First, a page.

Being Wise About Cracks
You just can't ignore cracks in a foundation or concrete slab. They are not only unsightly, but can often lead to more extensive damage where water is involved. Filling in these cracks and stopping them from spreading is essential to preventing serious structural issues in your foundation.
Foundations or structural slabs with an excessive number of smaller cracks or with cracks that are larger than 1/4 inch in width should be examined by a structural or civil engineer to assess the extent of the damage and to determine the source. If the damage is severe, a geotechnical or soils engineer should be consulted to suggest solutions to correct the problem once and for all.
Even in the best of conditions, concrete moves a fraction of an inch here or there, not always resulting in a crack. And, believe it or not, concrete expands and contracts in conjunction with the temperature. Concrete expands on hot days and shrinks when the weather is cold.
Therefore, when patching cracks in concrete, we suggest that you use a product that gives a little here or there. The more elastic the product, the less likely a crack will reappear. One of our favorite patching products for cracks that are wider than 1/8 inch is a vinyl concrete patch, which usually comes packaged dry in a box.
We like to mix the dry patch powder with latex instead of water to give the product some added elasticity and adhesion. Latex additives, like patching compounds, can be found at most hardware stores or home centers.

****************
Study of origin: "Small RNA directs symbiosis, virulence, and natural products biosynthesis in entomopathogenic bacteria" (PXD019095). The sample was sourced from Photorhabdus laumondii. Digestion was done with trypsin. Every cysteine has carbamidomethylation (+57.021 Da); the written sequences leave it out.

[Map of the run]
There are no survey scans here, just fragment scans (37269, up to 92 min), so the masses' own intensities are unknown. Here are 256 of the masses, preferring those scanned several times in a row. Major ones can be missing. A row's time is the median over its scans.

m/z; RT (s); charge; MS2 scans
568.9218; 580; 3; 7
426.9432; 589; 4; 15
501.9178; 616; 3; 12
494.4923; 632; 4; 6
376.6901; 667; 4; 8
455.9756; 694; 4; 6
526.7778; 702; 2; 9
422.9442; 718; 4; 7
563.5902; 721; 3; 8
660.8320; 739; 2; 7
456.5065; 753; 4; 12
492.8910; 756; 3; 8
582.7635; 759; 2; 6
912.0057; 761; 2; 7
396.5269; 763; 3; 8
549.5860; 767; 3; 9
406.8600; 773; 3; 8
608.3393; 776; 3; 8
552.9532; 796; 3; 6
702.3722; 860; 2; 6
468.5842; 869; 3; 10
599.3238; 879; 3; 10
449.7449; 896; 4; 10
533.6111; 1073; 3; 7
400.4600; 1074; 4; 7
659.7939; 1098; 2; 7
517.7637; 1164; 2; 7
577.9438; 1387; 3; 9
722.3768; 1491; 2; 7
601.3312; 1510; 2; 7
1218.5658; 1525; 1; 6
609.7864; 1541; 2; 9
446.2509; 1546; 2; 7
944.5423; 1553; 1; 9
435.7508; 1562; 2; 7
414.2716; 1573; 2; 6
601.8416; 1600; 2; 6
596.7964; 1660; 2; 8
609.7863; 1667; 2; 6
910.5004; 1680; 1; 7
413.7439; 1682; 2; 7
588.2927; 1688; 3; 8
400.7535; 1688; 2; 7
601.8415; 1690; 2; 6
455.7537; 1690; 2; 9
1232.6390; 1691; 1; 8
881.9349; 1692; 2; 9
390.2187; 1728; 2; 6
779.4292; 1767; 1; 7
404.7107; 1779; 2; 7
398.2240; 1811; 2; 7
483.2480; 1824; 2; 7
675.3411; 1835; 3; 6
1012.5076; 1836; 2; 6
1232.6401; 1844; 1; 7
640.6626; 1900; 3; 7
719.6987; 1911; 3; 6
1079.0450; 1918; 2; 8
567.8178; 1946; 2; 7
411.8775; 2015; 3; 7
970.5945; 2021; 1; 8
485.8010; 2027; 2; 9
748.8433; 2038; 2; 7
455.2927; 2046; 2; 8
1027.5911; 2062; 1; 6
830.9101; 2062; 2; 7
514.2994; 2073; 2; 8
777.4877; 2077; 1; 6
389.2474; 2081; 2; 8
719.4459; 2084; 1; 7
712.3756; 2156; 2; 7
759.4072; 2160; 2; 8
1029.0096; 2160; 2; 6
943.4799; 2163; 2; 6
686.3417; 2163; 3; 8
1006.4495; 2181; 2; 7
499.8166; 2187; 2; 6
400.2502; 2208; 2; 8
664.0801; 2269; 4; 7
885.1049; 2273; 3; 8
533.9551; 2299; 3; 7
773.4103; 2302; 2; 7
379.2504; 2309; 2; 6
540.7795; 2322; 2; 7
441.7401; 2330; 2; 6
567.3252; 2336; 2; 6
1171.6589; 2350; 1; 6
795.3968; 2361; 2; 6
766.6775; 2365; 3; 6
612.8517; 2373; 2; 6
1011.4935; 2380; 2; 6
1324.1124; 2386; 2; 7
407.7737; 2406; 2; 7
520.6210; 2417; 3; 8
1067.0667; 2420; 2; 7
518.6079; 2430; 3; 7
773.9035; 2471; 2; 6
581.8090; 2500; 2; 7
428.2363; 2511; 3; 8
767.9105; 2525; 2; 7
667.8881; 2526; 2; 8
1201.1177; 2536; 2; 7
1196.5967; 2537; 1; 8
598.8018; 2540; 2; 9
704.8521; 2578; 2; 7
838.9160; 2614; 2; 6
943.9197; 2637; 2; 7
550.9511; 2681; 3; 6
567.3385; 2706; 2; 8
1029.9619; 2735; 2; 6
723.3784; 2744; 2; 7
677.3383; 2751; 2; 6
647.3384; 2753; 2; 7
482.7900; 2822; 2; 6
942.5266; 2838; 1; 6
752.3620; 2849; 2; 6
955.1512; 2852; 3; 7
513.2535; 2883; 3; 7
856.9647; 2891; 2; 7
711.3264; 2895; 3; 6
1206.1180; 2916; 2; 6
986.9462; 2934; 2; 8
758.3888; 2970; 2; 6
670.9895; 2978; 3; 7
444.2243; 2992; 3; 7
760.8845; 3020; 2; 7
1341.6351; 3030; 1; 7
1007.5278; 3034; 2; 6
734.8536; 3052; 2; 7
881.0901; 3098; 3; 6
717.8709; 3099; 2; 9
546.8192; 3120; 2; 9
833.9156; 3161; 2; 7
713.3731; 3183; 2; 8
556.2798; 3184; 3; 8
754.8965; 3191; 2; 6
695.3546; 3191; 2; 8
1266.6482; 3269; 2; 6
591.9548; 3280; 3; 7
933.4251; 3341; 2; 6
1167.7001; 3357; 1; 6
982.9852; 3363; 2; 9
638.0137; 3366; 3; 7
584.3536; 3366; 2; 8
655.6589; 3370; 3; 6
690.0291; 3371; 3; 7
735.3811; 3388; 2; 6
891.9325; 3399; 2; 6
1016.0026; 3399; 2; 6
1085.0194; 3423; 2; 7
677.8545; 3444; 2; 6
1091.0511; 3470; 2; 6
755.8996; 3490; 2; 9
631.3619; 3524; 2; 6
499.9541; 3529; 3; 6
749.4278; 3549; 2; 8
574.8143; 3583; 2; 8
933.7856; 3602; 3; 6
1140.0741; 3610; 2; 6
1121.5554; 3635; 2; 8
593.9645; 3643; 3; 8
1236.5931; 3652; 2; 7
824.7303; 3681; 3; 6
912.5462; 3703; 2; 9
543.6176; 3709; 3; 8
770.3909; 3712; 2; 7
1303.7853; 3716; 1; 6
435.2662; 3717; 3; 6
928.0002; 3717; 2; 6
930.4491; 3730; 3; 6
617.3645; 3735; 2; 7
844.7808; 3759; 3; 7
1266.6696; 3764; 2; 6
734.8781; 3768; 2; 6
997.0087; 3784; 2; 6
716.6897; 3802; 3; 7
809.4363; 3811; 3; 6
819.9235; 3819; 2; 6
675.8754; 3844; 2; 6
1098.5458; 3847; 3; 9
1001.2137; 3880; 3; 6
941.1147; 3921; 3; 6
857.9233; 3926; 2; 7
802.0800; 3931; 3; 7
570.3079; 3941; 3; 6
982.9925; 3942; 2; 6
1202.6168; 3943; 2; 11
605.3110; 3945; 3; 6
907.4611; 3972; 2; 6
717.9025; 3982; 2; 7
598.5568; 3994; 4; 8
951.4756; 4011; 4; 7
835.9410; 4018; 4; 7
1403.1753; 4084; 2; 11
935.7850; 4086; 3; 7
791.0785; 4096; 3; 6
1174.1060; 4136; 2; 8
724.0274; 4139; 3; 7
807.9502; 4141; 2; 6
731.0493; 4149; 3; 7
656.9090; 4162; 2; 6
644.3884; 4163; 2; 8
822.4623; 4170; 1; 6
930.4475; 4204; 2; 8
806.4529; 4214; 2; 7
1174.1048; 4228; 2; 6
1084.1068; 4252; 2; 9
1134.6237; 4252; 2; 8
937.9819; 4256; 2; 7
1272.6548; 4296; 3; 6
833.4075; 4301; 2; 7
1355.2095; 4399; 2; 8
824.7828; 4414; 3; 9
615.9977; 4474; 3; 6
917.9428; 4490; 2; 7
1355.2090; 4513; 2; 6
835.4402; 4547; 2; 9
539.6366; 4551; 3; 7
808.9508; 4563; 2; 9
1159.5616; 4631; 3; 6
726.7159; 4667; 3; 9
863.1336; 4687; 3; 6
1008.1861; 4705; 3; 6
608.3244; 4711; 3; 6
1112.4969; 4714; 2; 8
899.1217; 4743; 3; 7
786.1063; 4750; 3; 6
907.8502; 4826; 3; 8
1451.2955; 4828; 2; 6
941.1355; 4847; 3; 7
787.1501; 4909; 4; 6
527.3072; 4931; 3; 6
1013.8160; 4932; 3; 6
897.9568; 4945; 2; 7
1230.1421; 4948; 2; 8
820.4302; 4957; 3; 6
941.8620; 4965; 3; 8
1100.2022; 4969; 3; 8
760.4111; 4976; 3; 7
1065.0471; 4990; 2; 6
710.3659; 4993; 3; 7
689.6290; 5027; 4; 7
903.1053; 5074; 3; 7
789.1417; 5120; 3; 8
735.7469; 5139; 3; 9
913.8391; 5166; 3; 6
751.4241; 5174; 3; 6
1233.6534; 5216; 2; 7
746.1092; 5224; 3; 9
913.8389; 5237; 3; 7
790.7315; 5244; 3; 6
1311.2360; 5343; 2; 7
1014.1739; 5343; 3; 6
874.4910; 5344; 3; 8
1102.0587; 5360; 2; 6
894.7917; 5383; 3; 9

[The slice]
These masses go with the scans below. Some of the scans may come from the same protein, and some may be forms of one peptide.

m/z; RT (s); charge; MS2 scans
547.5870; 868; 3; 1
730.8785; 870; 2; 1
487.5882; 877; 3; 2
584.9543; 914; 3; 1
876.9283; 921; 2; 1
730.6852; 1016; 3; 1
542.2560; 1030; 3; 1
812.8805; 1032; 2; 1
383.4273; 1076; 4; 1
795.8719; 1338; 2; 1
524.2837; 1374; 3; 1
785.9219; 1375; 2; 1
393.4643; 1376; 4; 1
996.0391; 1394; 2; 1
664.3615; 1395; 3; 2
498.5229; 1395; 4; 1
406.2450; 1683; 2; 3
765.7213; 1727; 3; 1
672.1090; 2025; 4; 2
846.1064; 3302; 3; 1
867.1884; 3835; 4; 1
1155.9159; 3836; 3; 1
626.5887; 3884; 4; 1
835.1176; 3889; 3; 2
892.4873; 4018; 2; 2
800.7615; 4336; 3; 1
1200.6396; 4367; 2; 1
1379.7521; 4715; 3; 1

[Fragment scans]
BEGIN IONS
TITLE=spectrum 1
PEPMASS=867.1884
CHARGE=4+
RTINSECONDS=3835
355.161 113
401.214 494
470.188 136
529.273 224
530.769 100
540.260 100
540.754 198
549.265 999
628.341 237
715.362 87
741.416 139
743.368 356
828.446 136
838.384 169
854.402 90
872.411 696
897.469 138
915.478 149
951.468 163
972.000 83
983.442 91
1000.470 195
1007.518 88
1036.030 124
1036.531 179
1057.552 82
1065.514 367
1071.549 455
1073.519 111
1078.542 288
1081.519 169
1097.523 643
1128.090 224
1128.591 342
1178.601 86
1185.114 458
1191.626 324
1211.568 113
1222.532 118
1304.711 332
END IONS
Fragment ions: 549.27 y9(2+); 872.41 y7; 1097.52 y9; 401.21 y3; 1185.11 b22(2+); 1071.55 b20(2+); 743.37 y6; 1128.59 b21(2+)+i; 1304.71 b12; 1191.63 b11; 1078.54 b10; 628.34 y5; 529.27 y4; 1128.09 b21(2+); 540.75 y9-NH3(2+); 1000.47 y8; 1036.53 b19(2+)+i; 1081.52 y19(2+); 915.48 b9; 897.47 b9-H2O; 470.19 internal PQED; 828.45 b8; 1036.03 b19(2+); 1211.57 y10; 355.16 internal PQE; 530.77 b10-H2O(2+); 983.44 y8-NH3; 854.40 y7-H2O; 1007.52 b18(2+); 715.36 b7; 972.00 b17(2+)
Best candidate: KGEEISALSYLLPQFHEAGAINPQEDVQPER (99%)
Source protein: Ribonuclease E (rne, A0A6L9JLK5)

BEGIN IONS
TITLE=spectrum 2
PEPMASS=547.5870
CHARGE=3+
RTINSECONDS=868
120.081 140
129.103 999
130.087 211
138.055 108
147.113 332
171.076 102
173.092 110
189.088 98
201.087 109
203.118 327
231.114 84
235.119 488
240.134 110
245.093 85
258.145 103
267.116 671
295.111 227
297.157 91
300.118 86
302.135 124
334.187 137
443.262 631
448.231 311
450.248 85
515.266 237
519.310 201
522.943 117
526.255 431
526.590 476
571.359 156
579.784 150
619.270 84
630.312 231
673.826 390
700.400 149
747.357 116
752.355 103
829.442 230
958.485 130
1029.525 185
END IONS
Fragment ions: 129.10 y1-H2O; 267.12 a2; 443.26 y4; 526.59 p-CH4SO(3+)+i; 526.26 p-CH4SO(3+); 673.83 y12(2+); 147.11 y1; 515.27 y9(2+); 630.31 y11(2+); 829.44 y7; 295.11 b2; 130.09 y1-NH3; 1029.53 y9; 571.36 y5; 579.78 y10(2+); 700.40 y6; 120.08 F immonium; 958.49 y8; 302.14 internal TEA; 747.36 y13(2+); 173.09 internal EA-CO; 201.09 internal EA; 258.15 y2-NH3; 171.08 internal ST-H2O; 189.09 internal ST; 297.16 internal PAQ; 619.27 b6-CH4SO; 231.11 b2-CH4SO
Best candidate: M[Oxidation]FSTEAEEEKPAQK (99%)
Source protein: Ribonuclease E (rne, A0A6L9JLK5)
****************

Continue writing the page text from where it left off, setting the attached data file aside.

Just as with painting, the key to successful crack repair lies in the preparation. To begin, the crack should be clean and free of any loose chips. For cracks wider than 1/8 inch, use a small sledgehammer and a cold chisel to chip away loose material.
Always mist a crack with water before installing a patching product. The water prevents the moisture in the patch material from being drawn out by dry concrete, which causes the patch material to crack and not form a solid bond.
Mix the concrete patch to the consistency of a thin paste and trowel it into the crack with a trowel. Scrape away any excess paste to create a smooth and uniform finish.
Mix only a small amount of paste at a time because most products tend to dry pretty quickly. Tools and buckets should also be cleaned up immediately to avoid drying.
If you can't find vinyl concrete patch material, mix 1 part Portland cement to 3 parts sand, then add enough concrete bonding agent to make a stiff mixture about the consistency of mashed potatoes. Take a small part of the mixture and add more bonding agent so that it becomes a soupy consistency. Brush the soupy mixture into the crack using an old paintbrush and then pack the stiff mixture into the crack with a metal trowel. Use the trowel to create a smooth finish.
If the existing concrete surrounding the patch is rough, you can match the finish by sweeping it with a broom.
Large gaps of 1/4 inch or greater in concrete (such as those between a concrete slab and foundation wall) require a slightly different patching method. Here, a latex caulk that contains silicone or a polyurethane caulk should be used. These products are pumped into the joint with a caulking gun and remain pliable to allow for ongoing expansion and contraction. Because most of these caulking products are self-leveling, no troweling is required.
Be sure to lightly spray the patch with water twice a day for a week to help it cure and prevent cracking.
The cost of a small box of concrete patch and a tube of concrete caulk along with a small investment of your time will do wonders to improve the overall appearance and longevity of your home's foundation.